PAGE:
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Unilever at risk of shareholder revolt over executive pay

The Institutional Voting Information Service has put a ‘red top’ on the company’s pay report.

Unilever is at risk of a shareholder revolt over executive pay after a red flag was raised on the consumer goods giant’s remuneration report.

The Investment Association confirmed on Friday that its Institutional Voting Information Service (IVIS) had put a “red top” on the company’s pay report – which is meant to highlight areas of concern and reflect any breaches of best practice.

The IA declined to comment further.

IVIS – which is a paid subscription service – provides independent information on listed companies and while it does not provide voting recommendations it uses a colour top of either blue, amber or red to bring attention to matters of interest.

It comes just weeks before Unilever’s annual general meeting (AGM) in London on May 2 where shareholders will have the chance to cast a vote on the remuneration report.

While the report vote will only be advisory – meaning it will not trigger any action by Unilever – a shareholder backlash would likely create embarrassment for executives including Paul Polman who saw his pay package surge by 51% to 11.6 million euro (£10.3 million) in 2017.

Mr Polman’s mammoth 2017 pay deal includes a 1.15 million euro (£1 million) annual salary, 2.3 million euro (£2 million) annual bonus and 7.2 million euro (£6.4 million) in long-term bonus scheme shares, according to the group’s annual report.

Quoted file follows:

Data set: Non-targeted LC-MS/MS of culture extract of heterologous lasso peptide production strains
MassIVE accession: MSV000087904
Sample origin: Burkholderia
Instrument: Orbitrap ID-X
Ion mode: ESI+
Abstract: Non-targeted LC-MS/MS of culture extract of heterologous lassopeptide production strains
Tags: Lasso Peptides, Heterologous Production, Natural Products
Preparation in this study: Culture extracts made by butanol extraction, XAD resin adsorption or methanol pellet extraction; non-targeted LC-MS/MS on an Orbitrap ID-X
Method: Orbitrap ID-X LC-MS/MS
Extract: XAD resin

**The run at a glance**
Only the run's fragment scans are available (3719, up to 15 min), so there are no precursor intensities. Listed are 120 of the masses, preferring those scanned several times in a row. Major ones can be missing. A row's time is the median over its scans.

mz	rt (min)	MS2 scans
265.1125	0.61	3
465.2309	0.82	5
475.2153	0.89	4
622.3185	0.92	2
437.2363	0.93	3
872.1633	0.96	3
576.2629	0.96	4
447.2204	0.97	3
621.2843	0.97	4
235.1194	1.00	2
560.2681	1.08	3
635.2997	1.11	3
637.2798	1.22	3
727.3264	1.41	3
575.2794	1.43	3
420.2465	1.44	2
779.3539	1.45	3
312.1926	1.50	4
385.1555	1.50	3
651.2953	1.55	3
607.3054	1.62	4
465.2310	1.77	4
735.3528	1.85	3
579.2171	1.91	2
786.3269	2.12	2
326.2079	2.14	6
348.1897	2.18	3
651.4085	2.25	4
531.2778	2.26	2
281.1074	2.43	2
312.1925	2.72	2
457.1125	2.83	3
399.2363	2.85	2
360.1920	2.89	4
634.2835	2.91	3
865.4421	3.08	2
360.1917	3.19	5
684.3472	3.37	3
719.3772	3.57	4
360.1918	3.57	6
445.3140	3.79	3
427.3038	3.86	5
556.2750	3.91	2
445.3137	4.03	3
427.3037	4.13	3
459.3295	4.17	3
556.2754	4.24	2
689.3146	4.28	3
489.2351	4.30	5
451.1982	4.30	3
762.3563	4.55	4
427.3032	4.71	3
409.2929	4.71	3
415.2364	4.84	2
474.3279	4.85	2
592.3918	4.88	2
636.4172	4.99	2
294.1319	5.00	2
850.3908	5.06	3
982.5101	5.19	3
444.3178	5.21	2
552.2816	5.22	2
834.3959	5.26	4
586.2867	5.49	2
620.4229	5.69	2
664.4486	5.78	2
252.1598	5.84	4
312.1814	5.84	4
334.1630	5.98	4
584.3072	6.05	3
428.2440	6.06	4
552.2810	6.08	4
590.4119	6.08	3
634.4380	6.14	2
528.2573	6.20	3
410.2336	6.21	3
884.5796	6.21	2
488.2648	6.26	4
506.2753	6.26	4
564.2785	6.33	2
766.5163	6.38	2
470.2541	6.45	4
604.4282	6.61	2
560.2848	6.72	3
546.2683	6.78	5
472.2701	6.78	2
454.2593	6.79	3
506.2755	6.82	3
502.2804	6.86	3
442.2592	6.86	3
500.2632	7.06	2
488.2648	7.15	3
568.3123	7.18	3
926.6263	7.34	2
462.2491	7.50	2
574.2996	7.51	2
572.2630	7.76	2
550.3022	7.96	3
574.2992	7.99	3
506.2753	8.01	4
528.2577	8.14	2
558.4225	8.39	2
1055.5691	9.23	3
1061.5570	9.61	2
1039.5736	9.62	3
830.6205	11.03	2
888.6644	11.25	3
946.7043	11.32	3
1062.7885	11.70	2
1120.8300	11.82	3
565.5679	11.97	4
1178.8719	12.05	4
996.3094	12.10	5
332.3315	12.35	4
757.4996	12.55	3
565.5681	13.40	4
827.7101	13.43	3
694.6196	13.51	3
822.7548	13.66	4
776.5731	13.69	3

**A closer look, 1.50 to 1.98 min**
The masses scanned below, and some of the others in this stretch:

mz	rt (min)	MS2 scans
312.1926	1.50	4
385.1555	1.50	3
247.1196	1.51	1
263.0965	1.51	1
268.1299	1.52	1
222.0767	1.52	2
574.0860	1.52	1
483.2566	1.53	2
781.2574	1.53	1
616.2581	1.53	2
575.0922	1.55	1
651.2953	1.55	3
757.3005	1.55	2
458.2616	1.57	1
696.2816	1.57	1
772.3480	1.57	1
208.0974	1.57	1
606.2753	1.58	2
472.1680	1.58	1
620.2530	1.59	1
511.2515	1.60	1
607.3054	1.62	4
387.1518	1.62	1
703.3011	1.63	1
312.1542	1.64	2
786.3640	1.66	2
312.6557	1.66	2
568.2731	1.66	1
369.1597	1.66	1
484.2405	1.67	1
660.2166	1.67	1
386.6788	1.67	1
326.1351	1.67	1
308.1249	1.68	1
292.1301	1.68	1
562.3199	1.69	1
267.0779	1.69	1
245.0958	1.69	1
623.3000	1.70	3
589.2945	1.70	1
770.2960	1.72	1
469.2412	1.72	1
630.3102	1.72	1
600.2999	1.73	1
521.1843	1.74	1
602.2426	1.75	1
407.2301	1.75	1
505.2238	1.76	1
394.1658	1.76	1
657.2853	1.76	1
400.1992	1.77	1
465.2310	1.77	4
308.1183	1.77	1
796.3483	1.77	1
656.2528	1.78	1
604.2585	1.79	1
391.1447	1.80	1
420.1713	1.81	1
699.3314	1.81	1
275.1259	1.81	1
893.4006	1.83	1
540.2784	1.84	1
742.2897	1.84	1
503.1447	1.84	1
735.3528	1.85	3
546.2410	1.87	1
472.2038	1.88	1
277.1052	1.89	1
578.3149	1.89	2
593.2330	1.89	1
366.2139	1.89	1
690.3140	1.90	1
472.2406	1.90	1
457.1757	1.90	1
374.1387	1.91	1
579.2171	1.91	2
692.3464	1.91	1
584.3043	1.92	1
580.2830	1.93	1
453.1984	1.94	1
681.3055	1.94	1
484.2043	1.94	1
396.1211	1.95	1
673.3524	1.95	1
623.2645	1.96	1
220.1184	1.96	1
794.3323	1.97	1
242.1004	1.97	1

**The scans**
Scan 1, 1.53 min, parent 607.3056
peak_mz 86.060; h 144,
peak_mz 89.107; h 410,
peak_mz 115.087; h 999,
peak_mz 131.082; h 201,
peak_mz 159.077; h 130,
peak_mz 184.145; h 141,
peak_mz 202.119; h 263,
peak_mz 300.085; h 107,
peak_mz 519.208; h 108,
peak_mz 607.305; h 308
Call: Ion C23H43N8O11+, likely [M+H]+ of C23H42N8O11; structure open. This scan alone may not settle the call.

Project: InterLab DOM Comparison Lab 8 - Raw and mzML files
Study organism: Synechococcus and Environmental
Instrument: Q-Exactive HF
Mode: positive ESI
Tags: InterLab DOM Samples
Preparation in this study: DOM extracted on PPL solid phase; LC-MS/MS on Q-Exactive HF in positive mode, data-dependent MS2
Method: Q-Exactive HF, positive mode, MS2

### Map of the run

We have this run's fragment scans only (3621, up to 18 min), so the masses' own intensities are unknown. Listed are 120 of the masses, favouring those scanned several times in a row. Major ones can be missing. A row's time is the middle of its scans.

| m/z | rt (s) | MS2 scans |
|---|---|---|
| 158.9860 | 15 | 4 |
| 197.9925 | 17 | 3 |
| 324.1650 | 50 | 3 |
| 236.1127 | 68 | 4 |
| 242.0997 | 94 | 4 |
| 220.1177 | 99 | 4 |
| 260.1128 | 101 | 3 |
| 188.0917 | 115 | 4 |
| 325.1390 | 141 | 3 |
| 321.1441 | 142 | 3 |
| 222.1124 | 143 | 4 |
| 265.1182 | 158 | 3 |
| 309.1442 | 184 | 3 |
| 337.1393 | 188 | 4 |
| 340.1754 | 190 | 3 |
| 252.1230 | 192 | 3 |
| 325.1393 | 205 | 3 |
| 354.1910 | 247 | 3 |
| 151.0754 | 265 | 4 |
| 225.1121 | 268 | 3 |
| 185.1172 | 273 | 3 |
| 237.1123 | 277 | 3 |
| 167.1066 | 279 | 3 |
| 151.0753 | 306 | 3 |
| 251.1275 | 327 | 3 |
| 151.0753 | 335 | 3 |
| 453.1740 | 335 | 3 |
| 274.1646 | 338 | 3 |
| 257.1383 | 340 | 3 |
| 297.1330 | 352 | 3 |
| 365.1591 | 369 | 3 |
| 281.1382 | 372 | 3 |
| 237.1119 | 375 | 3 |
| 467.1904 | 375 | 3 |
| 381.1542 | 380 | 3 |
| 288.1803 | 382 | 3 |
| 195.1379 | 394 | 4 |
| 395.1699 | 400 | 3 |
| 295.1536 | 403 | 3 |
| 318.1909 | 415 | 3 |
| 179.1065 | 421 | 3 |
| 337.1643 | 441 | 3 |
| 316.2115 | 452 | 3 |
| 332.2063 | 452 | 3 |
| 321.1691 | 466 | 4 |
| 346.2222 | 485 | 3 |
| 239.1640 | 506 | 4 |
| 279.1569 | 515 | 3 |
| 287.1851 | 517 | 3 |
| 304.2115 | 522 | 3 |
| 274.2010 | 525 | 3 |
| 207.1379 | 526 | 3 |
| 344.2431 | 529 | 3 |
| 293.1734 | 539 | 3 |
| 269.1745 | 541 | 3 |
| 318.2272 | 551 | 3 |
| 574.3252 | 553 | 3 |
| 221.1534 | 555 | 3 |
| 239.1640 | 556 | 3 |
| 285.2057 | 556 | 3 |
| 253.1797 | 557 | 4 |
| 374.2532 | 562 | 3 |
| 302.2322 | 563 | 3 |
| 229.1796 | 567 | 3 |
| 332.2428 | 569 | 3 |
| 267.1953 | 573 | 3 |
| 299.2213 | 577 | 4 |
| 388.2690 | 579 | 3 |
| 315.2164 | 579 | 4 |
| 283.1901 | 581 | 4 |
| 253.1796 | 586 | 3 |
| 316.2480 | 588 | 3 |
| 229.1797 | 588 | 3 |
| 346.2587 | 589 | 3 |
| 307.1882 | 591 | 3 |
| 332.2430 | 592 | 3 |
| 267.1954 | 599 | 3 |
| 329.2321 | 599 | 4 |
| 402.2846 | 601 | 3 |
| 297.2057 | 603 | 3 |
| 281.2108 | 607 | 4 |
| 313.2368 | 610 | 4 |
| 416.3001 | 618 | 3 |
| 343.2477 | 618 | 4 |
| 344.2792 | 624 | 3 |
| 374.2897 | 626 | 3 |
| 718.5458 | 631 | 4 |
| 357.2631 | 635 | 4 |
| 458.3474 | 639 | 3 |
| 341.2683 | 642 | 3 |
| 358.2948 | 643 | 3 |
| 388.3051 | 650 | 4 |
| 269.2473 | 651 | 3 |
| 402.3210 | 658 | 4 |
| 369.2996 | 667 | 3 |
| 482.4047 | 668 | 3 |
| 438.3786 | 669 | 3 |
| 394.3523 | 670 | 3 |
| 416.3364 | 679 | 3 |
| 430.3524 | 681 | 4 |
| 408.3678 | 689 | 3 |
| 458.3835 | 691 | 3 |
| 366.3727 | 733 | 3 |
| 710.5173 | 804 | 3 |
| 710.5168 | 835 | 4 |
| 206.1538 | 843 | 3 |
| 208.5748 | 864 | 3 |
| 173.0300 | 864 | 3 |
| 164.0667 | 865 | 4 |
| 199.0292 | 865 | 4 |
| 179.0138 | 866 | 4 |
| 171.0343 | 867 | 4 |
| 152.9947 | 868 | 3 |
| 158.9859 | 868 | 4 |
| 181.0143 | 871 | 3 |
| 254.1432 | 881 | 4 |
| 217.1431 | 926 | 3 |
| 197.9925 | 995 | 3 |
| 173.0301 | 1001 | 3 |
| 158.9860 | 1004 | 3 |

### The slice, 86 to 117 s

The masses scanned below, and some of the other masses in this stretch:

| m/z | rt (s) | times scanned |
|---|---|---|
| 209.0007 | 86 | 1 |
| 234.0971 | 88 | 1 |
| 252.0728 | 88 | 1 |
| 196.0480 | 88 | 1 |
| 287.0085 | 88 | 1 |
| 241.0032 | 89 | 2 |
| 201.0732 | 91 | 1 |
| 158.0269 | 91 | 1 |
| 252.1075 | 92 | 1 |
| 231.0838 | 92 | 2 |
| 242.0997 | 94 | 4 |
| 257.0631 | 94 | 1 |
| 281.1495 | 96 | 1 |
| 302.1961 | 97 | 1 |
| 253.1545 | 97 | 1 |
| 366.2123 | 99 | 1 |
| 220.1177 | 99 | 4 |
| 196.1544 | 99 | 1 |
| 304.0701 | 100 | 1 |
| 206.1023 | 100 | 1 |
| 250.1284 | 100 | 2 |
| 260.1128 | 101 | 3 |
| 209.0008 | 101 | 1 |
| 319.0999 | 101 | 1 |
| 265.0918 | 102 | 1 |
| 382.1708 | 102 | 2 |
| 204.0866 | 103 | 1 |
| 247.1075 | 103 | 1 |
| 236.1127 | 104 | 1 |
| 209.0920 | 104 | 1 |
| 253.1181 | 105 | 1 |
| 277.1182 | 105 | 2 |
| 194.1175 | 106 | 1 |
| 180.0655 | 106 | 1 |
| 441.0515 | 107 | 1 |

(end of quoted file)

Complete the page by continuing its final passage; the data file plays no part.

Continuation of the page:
Sky News, which first reported the story, cited sources saying that IVIS’ red top was targeted at the annual bonuses doled out to Mr Polman and chief financial officer Graeme Pitkethly, totalling 2.3 million euro (£2 million) and 1.1 million euro (£953,000), respectively.

This consistency of performance is a key hallmark of his leadership and it has now been firmly established over the nine years since he became CEO Unilever annual report on Paul Polman's bonus

Unilever – which is behind well-known household brands such as Dove, Marmite and Ben & Jerry’s ice cream – declined to comment.

In its annual report, the consumer goods giant’s remuneration committee said that when determining the annual bonus for Mr Polman it had “considered his leadership and very strong personal performance”.

“This consistency of performance is a key hallmark of his leadership and it has now been firmly established over the nine years since he became CEO.

“The quality of the performance in 2017 matched the strength of the results with broad-based growth across all retained Categories and strong levels of brand support and investment,” it added.

Similar comments were made to support Mr Pitkethly’s bonus, adding that he had helped hit record savings and deliver on “capital allocation, services delivery, technology investment and performance management.”

Going forward, Unilever plans to hike its chief executive’s total fixed pay, including salary and benefits, by 5% to £1.45 million in 2018 under a pay review that could also hand him up to 11.2 million euro (£9.9 million) in bonuses and shares a year.

This would mark a 23% rise in the current maximum potential for bonuses.

Unilever last month announced it had chosen Rotterdam over London as its new legal headquarters, sparking a backlash by top 10  shareholder Columbia Threadneedle over a lack of engagement regarding its decision.

Unilever’s board, headed by chief executive Paul Polman, has recommended shareholders vote in favour of the move, which will see Rotterdam become the firm’s primary legal base and headquarters.

That vote will take place later in the year at a separate extraordinary meeting.

But the decision has raised questions over whether it can retain its premium and FTSE 100 listing following the relocation, despite Unilever stating its intention to do so.

The announcement was also a major blow to the UK Government as it tries to uphold Britain’s status as a centre for business after Brexit.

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